Although millennials grew up with consumer technology in personal computers and mobile telephones among others, it doesn’t necessarily mean they are adhering to good security practices in using them.
Millennials are in for a surprise stat. Folks at 50+ and older are using stronger, more secure passwords than the presumptively, technologically-adept millennials.
A new survey from analytics firm Gigya has revealed that 18-34 year olds are far more likely than 51-69 year olds to create insecure passwords.
The firm, which provides an API through which businesses can let customers log into their websites via social media accounts, surveyed over 4,000 adults in the US and the UK.
The survey revealed that 18-34 year olds are more likely to use bad passwords, inevitably leading to reporting that their online account has been compromised. 6.6% of millennials use passwords such as ‘1234’ and ‘password’ and even their birthdays as their password.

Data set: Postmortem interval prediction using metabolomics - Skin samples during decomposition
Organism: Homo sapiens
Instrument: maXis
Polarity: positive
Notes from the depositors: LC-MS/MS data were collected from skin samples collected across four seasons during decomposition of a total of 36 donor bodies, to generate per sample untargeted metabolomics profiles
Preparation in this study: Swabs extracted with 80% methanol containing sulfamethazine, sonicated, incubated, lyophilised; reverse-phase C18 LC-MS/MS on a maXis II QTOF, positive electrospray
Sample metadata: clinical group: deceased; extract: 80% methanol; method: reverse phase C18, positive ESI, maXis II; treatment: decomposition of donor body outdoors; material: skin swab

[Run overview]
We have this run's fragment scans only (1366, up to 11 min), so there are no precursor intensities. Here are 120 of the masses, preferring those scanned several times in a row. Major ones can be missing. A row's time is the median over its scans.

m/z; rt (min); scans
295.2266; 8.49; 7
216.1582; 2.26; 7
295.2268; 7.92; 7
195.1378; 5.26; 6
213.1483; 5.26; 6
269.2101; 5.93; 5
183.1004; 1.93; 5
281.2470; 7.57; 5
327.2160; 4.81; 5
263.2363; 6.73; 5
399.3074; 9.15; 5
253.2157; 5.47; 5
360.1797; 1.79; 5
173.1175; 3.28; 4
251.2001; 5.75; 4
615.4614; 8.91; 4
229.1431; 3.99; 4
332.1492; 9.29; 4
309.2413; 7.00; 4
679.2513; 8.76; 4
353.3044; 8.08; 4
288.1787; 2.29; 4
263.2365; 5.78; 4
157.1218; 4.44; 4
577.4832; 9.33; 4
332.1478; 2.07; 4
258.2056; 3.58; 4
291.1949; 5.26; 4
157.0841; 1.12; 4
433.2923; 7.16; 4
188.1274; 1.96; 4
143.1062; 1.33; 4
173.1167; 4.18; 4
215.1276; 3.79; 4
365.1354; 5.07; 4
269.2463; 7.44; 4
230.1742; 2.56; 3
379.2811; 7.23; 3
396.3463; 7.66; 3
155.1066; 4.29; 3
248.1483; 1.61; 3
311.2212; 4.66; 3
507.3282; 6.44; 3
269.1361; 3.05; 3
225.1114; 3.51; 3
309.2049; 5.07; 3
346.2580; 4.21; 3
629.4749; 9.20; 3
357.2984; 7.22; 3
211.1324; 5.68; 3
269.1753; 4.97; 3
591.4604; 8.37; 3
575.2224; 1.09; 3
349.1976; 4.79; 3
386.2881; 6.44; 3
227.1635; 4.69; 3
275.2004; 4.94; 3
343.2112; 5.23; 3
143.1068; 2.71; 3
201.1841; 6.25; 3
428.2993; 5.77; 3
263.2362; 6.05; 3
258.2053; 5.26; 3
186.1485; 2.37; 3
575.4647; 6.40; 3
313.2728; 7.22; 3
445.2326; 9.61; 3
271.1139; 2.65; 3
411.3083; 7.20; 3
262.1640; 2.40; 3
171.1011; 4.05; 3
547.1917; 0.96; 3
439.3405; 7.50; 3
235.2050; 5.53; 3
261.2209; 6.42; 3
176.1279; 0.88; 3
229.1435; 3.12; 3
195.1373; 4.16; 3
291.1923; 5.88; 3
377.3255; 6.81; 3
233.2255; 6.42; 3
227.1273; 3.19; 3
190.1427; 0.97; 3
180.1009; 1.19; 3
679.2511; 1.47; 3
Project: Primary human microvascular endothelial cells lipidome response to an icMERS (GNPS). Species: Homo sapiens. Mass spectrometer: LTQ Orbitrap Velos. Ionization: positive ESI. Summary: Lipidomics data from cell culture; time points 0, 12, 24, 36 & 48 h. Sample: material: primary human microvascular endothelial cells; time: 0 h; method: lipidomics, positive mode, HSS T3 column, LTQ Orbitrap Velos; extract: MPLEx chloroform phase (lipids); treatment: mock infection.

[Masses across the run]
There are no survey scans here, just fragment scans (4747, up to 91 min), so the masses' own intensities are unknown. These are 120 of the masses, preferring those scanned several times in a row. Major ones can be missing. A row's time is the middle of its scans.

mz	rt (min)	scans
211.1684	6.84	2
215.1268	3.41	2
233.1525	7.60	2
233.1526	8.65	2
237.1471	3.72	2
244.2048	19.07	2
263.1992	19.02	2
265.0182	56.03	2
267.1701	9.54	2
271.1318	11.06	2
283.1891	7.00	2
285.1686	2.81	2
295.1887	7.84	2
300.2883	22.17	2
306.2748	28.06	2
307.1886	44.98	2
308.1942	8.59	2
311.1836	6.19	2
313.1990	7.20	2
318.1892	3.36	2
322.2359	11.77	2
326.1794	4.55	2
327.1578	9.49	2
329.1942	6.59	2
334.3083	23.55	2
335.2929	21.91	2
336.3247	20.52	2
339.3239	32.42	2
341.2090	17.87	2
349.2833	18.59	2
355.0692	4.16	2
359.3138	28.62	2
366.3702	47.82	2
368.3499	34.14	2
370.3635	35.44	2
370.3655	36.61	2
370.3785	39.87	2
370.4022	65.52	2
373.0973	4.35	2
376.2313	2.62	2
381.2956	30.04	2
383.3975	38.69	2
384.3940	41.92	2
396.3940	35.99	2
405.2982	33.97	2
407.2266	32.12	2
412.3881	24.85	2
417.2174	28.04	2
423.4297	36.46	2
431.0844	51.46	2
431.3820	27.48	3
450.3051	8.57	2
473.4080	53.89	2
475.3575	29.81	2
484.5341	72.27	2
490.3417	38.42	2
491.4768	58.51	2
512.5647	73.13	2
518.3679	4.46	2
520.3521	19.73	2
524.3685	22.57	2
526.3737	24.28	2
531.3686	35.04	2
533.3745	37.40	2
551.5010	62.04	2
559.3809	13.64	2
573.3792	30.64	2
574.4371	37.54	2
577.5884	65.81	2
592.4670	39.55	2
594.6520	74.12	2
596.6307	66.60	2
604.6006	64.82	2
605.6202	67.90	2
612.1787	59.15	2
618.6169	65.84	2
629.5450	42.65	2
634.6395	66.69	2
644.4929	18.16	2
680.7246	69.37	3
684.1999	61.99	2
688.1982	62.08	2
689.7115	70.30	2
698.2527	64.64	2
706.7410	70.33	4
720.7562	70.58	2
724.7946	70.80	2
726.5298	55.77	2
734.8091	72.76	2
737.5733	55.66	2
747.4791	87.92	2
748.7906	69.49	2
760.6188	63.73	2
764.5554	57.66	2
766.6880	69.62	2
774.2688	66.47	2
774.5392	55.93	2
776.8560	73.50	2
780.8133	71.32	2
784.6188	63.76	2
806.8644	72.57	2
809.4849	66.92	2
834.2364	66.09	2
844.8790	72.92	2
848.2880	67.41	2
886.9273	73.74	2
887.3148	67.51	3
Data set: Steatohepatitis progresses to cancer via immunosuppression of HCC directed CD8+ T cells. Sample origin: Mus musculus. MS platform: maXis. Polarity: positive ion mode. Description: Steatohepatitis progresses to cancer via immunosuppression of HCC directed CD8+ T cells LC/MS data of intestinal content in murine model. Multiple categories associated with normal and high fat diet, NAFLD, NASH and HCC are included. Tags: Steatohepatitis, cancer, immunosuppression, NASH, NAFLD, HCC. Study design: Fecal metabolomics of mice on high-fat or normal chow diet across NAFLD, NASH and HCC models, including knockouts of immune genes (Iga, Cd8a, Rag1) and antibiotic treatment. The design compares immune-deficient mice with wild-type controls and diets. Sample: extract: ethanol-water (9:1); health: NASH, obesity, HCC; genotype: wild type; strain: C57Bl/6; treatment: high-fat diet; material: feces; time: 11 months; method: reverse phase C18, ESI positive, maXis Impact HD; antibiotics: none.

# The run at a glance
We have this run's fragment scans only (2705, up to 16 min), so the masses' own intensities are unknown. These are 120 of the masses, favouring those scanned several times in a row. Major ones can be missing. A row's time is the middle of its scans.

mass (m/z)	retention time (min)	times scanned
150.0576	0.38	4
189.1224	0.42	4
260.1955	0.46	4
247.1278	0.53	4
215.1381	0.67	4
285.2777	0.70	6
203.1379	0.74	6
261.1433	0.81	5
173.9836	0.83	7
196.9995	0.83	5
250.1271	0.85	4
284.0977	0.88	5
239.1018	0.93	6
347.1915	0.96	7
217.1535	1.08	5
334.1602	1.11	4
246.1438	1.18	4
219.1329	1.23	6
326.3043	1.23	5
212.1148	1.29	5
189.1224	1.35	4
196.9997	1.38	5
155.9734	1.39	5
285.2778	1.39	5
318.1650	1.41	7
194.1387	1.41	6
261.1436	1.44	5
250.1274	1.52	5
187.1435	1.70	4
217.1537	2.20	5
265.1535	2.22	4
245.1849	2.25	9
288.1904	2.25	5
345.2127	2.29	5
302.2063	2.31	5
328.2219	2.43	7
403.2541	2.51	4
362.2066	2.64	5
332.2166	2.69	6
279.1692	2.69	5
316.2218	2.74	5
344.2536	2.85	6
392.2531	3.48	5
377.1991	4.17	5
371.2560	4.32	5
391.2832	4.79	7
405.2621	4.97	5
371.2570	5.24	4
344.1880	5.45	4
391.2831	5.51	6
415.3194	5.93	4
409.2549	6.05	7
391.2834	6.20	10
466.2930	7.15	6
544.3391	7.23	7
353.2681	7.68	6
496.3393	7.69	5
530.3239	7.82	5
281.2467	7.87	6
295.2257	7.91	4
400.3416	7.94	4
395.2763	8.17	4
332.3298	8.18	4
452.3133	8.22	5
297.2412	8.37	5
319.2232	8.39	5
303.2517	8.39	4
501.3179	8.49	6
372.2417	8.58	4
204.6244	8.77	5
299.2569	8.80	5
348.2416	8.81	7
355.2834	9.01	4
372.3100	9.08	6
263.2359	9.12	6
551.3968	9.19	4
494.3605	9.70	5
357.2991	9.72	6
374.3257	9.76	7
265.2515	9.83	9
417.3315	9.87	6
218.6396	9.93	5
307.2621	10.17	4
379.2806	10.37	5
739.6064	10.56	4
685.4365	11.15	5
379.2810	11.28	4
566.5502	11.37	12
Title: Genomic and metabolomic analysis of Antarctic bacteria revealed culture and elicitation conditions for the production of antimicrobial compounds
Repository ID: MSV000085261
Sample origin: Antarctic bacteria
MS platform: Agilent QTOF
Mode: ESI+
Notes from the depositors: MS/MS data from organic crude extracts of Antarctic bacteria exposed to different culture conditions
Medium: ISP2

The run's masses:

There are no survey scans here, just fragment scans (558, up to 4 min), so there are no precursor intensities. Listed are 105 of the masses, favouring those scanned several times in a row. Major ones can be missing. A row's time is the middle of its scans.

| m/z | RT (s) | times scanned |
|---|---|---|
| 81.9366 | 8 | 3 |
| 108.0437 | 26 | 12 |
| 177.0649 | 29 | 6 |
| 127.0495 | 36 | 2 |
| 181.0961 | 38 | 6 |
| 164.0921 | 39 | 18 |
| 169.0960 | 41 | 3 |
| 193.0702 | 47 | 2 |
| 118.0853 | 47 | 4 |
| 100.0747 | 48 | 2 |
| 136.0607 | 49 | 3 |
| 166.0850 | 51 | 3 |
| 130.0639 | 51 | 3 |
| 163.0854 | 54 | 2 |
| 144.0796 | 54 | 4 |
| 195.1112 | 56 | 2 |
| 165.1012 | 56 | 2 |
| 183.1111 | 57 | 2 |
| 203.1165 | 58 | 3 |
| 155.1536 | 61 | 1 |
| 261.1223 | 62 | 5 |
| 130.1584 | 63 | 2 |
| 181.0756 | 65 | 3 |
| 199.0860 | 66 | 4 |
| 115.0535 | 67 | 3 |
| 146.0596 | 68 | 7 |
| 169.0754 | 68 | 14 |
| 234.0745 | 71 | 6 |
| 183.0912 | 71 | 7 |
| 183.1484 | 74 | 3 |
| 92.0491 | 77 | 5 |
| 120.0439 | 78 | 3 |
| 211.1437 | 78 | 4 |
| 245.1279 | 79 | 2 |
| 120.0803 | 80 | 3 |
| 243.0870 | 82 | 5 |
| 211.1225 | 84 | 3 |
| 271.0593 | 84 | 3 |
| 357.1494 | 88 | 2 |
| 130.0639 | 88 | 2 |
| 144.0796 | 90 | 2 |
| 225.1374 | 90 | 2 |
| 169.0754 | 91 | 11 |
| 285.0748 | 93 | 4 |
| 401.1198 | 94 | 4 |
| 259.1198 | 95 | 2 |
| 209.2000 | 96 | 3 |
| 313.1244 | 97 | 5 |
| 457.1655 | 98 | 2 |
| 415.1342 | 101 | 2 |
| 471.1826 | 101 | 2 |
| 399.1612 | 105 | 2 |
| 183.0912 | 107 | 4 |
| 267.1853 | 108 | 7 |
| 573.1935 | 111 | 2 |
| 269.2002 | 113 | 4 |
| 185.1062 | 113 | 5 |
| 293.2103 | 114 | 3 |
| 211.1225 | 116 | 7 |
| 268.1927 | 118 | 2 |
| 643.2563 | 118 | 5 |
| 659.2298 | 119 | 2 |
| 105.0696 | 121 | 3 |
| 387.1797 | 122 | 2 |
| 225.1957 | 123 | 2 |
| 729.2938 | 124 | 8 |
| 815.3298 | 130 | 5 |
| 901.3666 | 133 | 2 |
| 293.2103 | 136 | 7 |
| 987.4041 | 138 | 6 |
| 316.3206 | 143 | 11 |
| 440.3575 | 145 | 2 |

Meanwhile, only 2.2 percent of those surveyed in the 51-69 category, followed similarly weak password practice.
Such stats explain why 82% of those polled in the 51-69 category did not report any hacking attempt or compromised accounts in the past year. Meanwhile, 35% of respondents in the 18-54 category have revealed that at least one of their accounts was hacked in the past year. That percentage is twice the number reported by those aged between 51 to 69.
Is the younger generation of web and technology users, broadly speaking, lazy? Or perhaps there is an aura of invincibility, with the delusion that nothing can go wrong precisely because of their near-lifelong acquaintance with technology.
There is a case to be made wherein folks in their 50s and 60s are far more likely to follow the guidelines of better cybersecurity than millennials who are fundamentally catered to in an age of the omnipresent internet.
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